“I got to know that my cancer was back,” he said, “And that it had already metastasised to my liver, lungs and spine.”
Finding the hidden changes that reveal cancer’s slow march
Carcinogenesis – the methodical, step-by-step gene mutations causing the development of early-stage precancerous lesions and their progression into frankly malignant cells – can take decades.
To convey this key message in his book, Mukherjee cites a study from the early 1960s by Oscar Auerbach, a lung pathologist from New Jersey, USA. Auerbach studied lung specimens from 1,522 autopsies of smokers and non-smokers to understand carcinogenesis.
Long before lung cancer grew overtly and symptomatically out of a smoker’s lung, Auerbach found, the lung contained layer upon layer of precancerous lesions in various stages of evolution.
Smoke toxins first caused the outer layer of bronchial airways to thicken and inflame. In these layers, atypical cells with abnormal nuclei developed, then began to show signs of cancer, dividing furiously – evolution gone wild. Only thereafter did clusters of such cells break through the thin lining of basement membranes and manifest themselves as invasive carcinoma. A recent study by Northwestern University in collaboration with Harvard University supports the theory that cancer unfolds slowly. Scientists found blood-cell telomeres, the protective end caps of DNA strands, age much faster in people who develop cancer. This can start as early as 13 years before diagnosis.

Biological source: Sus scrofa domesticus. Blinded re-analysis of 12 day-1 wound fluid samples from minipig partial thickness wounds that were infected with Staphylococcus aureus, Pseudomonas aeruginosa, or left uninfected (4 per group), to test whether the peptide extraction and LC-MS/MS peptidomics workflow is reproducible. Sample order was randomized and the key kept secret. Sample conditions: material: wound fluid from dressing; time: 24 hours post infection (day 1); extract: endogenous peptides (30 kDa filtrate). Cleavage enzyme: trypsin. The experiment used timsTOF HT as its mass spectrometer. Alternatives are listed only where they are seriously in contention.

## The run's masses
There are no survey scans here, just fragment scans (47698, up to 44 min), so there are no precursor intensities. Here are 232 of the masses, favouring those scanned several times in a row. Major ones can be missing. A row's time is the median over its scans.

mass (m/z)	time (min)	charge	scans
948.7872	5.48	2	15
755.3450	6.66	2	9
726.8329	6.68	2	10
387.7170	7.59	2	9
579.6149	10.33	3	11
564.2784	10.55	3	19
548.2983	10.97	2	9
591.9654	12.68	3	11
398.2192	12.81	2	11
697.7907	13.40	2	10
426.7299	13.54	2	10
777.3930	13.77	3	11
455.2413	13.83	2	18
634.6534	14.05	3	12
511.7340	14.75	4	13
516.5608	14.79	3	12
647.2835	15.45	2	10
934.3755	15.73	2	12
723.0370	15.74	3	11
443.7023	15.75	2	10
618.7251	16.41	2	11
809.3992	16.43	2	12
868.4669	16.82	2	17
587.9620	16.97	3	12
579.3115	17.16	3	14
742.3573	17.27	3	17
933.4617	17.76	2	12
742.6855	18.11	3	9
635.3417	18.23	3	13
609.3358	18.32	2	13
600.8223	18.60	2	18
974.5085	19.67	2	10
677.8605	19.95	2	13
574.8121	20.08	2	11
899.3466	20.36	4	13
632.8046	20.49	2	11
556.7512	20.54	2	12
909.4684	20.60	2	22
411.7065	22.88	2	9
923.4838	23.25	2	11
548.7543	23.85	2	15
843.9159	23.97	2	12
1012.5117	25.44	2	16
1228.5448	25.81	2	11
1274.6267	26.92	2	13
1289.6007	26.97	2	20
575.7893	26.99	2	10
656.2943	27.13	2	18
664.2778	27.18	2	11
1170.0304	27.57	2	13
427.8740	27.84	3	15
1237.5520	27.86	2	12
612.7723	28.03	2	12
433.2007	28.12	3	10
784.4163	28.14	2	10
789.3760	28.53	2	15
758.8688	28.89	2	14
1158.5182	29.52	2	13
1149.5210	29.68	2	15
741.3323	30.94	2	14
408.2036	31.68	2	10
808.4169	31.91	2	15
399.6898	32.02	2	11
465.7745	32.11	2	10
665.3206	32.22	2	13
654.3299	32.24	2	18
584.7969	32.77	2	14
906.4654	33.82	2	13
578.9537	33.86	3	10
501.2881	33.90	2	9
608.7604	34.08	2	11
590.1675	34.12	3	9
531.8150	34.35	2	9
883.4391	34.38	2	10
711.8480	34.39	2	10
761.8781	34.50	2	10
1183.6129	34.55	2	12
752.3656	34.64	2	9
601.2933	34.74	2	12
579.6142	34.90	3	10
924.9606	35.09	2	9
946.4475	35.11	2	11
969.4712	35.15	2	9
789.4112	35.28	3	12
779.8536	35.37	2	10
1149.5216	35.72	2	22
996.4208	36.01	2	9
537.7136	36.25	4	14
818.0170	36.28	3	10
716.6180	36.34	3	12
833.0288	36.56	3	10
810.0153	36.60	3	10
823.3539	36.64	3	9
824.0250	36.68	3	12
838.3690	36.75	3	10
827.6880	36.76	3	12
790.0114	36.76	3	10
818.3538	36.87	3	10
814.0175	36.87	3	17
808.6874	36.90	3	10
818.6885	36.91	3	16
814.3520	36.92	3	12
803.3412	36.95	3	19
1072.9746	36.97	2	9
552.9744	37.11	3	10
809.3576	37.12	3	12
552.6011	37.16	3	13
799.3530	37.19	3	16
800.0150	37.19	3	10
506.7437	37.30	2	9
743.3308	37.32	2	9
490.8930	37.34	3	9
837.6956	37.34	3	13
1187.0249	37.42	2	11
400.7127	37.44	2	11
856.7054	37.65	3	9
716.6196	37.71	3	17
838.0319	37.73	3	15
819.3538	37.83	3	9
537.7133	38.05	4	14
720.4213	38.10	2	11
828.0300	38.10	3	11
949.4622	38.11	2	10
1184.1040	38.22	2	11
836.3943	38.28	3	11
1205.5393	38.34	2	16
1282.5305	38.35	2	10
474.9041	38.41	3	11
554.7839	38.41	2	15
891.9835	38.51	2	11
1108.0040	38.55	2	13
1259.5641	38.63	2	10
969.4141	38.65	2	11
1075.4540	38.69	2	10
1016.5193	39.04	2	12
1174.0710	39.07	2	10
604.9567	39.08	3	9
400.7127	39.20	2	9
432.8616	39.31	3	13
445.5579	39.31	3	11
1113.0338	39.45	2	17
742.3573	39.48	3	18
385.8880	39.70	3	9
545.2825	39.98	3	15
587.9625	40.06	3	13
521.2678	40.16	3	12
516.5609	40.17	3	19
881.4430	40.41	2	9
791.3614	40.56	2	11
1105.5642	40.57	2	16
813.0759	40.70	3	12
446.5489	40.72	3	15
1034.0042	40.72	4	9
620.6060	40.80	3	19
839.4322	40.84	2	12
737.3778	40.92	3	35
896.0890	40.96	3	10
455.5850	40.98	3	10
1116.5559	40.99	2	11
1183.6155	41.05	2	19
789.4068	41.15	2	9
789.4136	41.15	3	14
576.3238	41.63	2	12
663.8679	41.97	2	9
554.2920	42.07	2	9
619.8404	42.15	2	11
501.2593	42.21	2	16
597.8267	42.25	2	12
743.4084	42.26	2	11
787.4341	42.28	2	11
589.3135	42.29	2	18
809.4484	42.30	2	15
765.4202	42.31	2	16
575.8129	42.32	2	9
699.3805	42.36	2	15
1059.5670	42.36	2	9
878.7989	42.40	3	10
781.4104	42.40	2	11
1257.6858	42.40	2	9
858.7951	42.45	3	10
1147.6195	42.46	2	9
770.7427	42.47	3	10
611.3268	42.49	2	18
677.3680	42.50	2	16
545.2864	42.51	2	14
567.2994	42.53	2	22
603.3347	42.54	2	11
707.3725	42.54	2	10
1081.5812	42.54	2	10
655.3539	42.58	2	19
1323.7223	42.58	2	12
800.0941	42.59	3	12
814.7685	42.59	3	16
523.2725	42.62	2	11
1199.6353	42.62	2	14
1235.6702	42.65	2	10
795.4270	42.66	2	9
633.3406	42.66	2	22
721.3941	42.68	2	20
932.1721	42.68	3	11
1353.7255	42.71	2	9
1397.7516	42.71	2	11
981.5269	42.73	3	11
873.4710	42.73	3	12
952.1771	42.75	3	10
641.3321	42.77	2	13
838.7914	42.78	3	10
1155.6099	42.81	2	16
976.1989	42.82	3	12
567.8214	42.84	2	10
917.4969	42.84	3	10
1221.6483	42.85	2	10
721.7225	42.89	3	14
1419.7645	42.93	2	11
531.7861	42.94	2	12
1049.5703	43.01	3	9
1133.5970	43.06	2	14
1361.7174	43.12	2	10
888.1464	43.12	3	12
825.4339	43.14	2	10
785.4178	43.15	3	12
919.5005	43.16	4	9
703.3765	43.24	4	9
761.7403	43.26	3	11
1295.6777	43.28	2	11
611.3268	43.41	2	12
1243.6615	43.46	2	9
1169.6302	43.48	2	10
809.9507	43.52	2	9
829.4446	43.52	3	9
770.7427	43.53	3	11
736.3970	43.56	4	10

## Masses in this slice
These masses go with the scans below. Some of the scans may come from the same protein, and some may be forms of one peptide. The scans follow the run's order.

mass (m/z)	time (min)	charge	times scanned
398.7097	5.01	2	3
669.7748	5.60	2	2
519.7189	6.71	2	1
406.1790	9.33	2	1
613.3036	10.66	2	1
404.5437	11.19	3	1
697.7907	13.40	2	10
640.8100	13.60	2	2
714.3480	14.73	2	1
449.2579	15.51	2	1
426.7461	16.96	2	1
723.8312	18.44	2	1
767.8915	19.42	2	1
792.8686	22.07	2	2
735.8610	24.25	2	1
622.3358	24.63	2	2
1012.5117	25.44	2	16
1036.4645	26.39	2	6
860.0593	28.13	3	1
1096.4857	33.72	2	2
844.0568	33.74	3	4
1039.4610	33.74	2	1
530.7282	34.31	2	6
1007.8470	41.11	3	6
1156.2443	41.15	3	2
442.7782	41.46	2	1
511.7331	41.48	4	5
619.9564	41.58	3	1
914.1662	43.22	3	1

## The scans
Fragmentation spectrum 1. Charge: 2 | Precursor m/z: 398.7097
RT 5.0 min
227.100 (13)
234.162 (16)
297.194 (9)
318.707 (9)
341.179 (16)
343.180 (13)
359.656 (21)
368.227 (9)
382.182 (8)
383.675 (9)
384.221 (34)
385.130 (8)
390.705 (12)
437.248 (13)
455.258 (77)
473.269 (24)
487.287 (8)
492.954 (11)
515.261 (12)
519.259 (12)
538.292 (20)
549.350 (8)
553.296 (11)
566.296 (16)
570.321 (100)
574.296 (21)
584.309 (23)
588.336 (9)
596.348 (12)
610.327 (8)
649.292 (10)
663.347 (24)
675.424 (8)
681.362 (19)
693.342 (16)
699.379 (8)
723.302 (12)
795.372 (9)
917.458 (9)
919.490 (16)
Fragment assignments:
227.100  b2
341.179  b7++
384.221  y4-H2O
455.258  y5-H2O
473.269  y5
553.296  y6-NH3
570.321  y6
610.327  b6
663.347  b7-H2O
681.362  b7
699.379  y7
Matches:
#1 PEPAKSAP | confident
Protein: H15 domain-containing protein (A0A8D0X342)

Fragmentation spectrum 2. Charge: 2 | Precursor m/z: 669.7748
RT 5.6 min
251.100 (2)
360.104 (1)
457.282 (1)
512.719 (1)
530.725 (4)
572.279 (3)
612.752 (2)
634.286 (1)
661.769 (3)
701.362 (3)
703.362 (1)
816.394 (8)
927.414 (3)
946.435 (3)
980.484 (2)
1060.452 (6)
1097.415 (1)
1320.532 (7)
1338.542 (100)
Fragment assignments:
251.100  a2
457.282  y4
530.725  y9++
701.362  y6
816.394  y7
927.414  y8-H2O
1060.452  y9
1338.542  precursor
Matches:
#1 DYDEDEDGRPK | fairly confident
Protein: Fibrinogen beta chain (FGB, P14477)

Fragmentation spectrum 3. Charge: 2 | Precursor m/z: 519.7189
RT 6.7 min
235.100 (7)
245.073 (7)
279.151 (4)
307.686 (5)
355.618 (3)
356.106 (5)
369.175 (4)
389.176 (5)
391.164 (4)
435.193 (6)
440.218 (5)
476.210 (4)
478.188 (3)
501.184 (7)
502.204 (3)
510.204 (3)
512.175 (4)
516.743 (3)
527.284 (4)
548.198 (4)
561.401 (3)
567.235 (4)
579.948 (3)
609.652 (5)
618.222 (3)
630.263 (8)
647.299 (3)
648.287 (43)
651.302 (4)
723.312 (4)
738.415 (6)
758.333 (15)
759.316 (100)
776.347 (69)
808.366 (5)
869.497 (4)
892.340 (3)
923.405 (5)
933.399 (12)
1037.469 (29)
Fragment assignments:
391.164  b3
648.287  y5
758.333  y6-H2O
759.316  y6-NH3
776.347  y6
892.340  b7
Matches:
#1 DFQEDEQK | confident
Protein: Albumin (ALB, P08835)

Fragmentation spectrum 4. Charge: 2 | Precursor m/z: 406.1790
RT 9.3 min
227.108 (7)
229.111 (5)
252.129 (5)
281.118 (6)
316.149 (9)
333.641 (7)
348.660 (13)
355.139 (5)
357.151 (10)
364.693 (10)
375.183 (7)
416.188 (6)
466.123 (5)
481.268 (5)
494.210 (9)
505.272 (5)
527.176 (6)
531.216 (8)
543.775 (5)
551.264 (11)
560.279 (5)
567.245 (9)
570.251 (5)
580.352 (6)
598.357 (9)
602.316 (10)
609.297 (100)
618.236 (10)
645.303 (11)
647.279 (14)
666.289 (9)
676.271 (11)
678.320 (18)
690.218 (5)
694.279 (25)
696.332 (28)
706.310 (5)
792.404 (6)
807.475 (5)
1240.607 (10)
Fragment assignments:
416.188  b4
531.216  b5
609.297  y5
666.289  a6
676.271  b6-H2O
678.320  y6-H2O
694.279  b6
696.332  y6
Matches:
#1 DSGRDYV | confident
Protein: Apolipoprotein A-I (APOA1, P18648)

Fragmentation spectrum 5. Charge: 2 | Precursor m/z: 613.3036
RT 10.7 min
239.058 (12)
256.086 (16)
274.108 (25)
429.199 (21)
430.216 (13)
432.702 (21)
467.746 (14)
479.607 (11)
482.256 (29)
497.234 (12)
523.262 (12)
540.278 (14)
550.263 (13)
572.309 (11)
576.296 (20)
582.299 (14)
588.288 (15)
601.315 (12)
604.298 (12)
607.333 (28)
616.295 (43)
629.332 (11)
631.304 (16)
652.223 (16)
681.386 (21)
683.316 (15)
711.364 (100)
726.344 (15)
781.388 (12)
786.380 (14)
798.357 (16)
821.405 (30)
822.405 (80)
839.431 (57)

Neerja Malik, founder of a support group for cancer patients at Apollo Speciality Hospital, Chennai, underwent a hysterectomy (removal of uterus, ovaries and cervix) in 1995, after suffering major gynaecological issues throughout her married life including “many miscarriages, a stillborn and the nine weeks premature birth of twins”, she said.
“My doctor found precancerous cells in my cervix,” she said. “It is plausible that some changes were going on in my body at that time that eventually led to breast cancer.”
Malik developed breast cancer for the first time in 1998 and for the second time in 2004.
Cancer’s long slow march is a clarion call for taking charge of your life – because, in many cases, the body has the power to heal itself, much like the gradual self-repair of lungs of patients who quit smoking.
An extended lease of life: What you can do
While there is no “silver bullet” for cancer prevention, Rajendra Badwe, director of Mumbai’s Tata Memorial Centre, has a four-point prescription to lower your chances of developing cancer: “Quit tobacco, eat a healthy diet, exercise and maintain personal hygiene.”
Wholesome diets rich in fresh fruits and vegetables offer a range of disease-preventing micro-nutrients, vitamins and trace elements like iodine, iron, etc.